Bitcoin: All the Volatility But Less Upside Than Ether
Comment of the Day

January 04 2022

Commentary by Eoin Treacy

Bitcoin: All the Volatility But Less Upside Than Ether

This note from Bloomberg’s macro blog may be of interest to subscribers. Here is a section:

Yesterday, Apple became the first $3 trillion company after rising some 40% in the past year. Meanwhile Bitcoin rose just 38% in that same time frame, but with a lot more volatility. That puts Bitcoin -- the granddaddy of the crypto market -- in an uncomfortable position. It offers all the volatility downside risks of cryptocurrencies but smaller returns than its peers.

Gains in this latest Bitcoin halving cycle have been much reduced. The pace of Bitcoin issuance declines by half every four years in what is known as a “halving”. And that increased scarcity is a large part of the cryptocurrency’s appeal. But, as my colleague Joe Weisenthal just pointed out, Bitcoin has appreciated about 250% in this past cycle, whereas in the 2013 to 2017 halving the gains were 1600% and a gargantuan 2,000,000% in the first halving cycle from 2009 to 2003. And in 2021, the rise in Ether, the second most-valuable cryptocurrency, far outpaced Bitcoin, buoyed by its use in decentralized finance and the NFT market.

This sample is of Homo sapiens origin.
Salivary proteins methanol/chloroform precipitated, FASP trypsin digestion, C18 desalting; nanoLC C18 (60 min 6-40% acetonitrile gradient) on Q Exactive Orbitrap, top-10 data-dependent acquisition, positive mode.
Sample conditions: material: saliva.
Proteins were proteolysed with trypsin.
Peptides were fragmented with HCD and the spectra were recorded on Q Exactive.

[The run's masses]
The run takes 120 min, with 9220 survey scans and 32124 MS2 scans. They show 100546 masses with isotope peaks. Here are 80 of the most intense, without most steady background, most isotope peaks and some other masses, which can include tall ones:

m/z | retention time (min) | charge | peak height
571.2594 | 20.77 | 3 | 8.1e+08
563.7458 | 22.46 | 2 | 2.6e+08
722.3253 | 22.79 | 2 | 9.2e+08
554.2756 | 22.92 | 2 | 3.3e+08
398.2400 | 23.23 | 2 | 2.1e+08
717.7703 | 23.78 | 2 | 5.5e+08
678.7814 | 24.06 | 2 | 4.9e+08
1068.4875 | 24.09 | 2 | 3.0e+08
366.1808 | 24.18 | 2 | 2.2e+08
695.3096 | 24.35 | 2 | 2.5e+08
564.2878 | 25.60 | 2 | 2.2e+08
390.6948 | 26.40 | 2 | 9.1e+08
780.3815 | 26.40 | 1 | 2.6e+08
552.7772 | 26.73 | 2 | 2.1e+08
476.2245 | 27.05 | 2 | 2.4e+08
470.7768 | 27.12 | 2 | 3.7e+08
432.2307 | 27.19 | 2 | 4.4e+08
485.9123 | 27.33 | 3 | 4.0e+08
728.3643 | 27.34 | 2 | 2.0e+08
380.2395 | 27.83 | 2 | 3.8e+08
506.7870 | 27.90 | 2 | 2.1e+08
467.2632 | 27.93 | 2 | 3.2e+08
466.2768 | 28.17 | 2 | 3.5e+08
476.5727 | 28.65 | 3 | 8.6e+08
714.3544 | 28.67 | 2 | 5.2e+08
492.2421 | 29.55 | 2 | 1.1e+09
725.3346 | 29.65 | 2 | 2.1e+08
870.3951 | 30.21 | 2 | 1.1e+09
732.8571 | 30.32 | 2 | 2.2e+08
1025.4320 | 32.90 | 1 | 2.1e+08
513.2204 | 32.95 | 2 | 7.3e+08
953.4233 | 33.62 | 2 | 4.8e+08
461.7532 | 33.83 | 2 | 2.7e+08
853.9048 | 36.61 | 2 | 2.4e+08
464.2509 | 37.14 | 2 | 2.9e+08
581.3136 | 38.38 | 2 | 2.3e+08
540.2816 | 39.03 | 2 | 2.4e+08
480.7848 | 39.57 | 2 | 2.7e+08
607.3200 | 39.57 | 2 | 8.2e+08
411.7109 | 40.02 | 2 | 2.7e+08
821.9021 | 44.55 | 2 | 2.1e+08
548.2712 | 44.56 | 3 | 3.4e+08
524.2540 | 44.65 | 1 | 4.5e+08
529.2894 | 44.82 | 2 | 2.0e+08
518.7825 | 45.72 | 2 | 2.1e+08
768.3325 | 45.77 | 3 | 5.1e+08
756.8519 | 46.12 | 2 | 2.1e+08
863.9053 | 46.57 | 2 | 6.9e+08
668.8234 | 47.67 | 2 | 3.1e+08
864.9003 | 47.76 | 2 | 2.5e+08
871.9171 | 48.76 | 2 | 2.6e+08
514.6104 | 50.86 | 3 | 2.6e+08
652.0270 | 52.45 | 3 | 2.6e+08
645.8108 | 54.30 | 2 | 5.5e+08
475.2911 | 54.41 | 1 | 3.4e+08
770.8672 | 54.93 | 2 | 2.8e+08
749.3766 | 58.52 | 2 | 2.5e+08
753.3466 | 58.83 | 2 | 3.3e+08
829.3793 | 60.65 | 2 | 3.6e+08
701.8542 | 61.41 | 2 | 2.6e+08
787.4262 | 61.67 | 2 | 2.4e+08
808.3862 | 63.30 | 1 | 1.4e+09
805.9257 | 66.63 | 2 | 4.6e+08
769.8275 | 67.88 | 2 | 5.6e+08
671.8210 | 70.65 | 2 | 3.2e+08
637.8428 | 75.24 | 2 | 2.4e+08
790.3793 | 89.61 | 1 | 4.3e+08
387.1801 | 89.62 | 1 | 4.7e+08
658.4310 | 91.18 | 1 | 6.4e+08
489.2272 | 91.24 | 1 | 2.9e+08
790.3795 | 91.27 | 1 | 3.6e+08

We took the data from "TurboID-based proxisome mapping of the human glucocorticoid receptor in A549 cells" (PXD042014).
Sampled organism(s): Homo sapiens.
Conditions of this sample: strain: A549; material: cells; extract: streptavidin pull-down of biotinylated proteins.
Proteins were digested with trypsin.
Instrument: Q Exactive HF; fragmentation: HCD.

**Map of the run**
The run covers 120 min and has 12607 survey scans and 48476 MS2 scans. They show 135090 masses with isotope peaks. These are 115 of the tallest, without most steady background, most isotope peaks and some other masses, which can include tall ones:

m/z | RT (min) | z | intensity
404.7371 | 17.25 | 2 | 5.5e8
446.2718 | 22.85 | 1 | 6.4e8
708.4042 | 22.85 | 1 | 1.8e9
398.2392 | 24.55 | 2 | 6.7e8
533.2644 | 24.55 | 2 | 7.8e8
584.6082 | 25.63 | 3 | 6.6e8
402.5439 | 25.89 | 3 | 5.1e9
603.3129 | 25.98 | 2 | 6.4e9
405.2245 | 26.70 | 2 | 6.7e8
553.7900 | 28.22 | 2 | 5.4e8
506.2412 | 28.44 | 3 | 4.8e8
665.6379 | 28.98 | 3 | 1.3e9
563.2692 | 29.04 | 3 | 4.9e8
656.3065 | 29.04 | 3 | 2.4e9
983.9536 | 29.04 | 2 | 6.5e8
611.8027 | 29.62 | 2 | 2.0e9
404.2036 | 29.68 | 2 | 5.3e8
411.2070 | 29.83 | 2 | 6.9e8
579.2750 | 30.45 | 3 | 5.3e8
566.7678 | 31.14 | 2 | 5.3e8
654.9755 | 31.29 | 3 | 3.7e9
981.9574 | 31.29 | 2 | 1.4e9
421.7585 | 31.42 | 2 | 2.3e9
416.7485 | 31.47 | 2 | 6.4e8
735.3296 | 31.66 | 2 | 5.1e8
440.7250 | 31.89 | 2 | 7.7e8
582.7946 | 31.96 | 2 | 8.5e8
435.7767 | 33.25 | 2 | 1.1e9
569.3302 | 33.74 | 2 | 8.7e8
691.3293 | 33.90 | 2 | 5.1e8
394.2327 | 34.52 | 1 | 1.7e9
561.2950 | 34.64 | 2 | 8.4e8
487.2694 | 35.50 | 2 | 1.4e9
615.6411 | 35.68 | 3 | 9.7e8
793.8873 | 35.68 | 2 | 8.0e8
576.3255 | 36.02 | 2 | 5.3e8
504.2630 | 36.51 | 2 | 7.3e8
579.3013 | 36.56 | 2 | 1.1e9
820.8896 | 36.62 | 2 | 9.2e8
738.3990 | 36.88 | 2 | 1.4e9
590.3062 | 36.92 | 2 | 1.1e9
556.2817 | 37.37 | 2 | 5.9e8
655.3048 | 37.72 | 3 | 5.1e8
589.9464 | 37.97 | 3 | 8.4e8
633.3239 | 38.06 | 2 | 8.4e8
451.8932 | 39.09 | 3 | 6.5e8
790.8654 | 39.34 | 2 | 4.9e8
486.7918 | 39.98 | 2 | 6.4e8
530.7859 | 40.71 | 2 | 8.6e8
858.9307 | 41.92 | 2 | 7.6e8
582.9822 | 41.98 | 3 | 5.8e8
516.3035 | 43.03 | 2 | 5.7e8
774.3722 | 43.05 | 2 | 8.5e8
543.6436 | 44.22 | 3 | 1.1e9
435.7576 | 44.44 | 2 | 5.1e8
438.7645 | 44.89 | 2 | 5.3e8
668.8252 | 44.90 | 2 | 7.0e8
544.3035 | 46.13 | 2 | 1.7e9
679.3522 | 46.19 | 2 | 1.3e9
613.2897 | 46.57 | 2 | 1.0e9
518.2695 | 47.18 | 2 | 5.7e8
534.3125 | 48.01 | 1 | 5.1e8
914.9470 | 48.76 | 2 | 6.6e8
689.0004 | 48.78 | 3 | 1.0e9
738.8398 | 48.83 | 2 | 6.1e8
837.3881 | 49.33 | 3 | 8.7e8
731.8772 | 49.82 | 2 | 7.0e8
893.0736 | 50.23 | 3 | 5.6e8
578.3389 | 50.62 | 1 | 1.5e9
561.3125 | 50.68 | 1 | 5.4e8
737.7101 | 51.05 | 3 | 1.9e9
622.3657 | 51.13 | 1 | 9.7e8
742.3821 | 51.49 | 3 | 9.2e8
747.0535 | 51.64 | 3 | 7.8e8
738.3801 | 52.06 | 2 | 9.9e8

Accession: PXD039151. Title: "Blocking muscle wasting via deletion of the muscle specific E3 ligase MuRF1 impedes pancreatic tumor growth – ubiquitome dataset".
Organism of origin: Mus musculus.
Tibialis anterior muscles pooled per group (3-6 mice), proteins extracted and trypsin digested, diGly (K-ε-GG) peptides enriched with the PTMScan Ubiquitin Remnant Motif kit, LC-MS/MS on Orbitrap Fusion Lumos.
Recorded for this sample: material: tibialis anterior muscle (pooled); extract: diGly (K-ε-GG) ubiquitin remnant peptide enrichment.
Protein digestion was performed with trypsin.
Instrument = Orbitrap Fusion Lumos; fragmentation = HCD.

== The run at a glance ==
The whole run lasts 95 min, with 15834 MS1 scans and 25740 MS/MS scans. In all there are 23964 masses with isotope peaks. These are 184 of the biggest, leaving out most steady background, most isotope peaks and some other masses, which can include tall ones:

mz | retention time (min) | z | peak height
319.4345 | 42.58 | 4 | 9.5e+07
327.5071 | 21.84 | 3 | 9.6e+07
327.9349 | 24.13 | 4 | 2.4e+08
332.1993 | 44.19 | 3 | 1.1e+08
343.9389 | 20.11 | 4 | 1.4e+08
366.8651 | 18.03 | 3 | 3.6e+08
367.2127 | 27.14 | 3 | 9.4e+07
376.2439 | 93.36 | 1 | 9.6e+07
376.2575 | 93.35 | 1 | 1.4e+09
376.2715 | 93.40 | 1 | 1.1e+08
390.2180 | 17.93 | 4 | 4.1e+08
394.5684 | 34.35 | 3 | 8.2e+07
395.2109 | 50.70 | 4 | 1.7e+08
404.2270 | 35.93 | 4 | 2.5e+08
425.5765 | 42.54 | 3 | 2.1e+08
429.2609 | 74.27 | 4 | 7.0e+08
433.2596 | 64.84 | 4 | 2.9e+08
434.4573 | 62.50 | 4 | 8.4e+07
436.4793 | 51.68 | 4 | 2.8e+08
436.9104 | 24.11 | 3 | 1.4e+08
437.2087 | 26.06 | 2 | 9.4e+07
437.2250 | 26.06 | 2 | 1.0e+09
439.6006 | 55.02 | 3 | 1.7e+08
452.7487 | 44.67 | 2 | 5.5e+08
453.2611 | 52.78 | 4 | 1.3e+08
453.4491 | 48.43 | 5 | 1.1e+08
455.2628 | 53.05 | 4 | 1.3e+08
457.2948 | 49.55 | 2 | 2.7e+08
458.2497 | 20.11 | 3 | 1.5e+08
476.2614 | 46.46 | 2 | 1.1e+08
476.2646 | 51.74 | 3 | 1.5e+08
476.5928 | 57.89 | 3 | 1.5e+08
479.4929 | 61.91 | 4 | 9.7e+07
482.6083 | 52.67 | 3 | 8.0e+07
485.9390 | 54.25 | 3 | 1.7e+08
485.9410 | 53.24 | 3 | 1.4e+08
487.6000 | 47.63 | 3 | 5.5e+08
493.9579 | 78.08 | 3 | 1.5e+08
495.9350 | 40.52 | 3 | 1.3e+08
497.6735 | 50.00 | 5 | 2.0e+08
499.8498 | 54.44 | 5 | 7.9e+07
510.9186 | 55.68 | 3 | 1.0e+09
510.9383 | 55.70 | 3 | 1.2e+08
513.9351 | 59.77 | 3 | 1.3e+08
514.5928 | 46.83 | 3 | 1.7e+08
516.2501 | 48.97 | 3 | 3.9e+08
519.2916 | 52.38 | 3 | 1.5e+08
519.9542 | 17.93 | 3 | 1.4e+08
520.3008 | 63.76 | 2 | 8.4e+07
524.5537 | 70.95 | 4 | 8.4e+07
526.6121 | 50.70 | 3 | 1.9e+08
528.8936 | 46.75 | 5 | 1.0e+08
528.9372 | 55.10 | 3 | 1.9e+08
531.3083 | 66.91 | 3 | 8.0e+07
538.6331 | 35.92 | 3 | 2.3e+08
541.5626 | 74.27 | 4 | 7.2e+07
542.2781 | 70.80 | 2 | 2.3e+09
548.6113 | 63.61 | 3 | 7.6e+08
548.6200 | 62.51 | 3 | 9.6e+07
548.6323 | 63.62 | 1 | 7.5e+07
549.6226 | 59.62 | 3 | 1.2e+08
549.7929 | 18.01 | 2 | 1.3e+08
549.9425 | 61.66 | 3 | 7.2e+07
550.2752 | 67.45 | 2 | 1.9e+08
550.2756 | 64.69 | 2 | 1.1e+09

So Bitcoin is a very volatile asset, with two drawdowns over 30% in 2021 alone, while still underperforming even Apple, the world’s largest company and one of the most liquid equity securities.

On the other hand, if you’re looking for big returns, you’re not looking at Bitcoin either. Not only did Ether outperform Bitcoin by a large margin but the ‘altcoin’ Binance Coin, the next largest cryptocurrency, outperformed both with a 1300% gain.

And now Ether is worth $455 million to Bitcoin’s market cap just shy of $900 million. Maybe 2022 will be the year Bitcoin loses its crown as the largest cryptocurrency.

Eoin Treacy's view

$3 trillion is a still a lot of money, even in today’s world where that number is thrown around with abandon. A few years ago, it was possible to make the argument Apple was a value stock. That’s harder to say today with a price to sales ratio of 8, up from 3 in early 2019.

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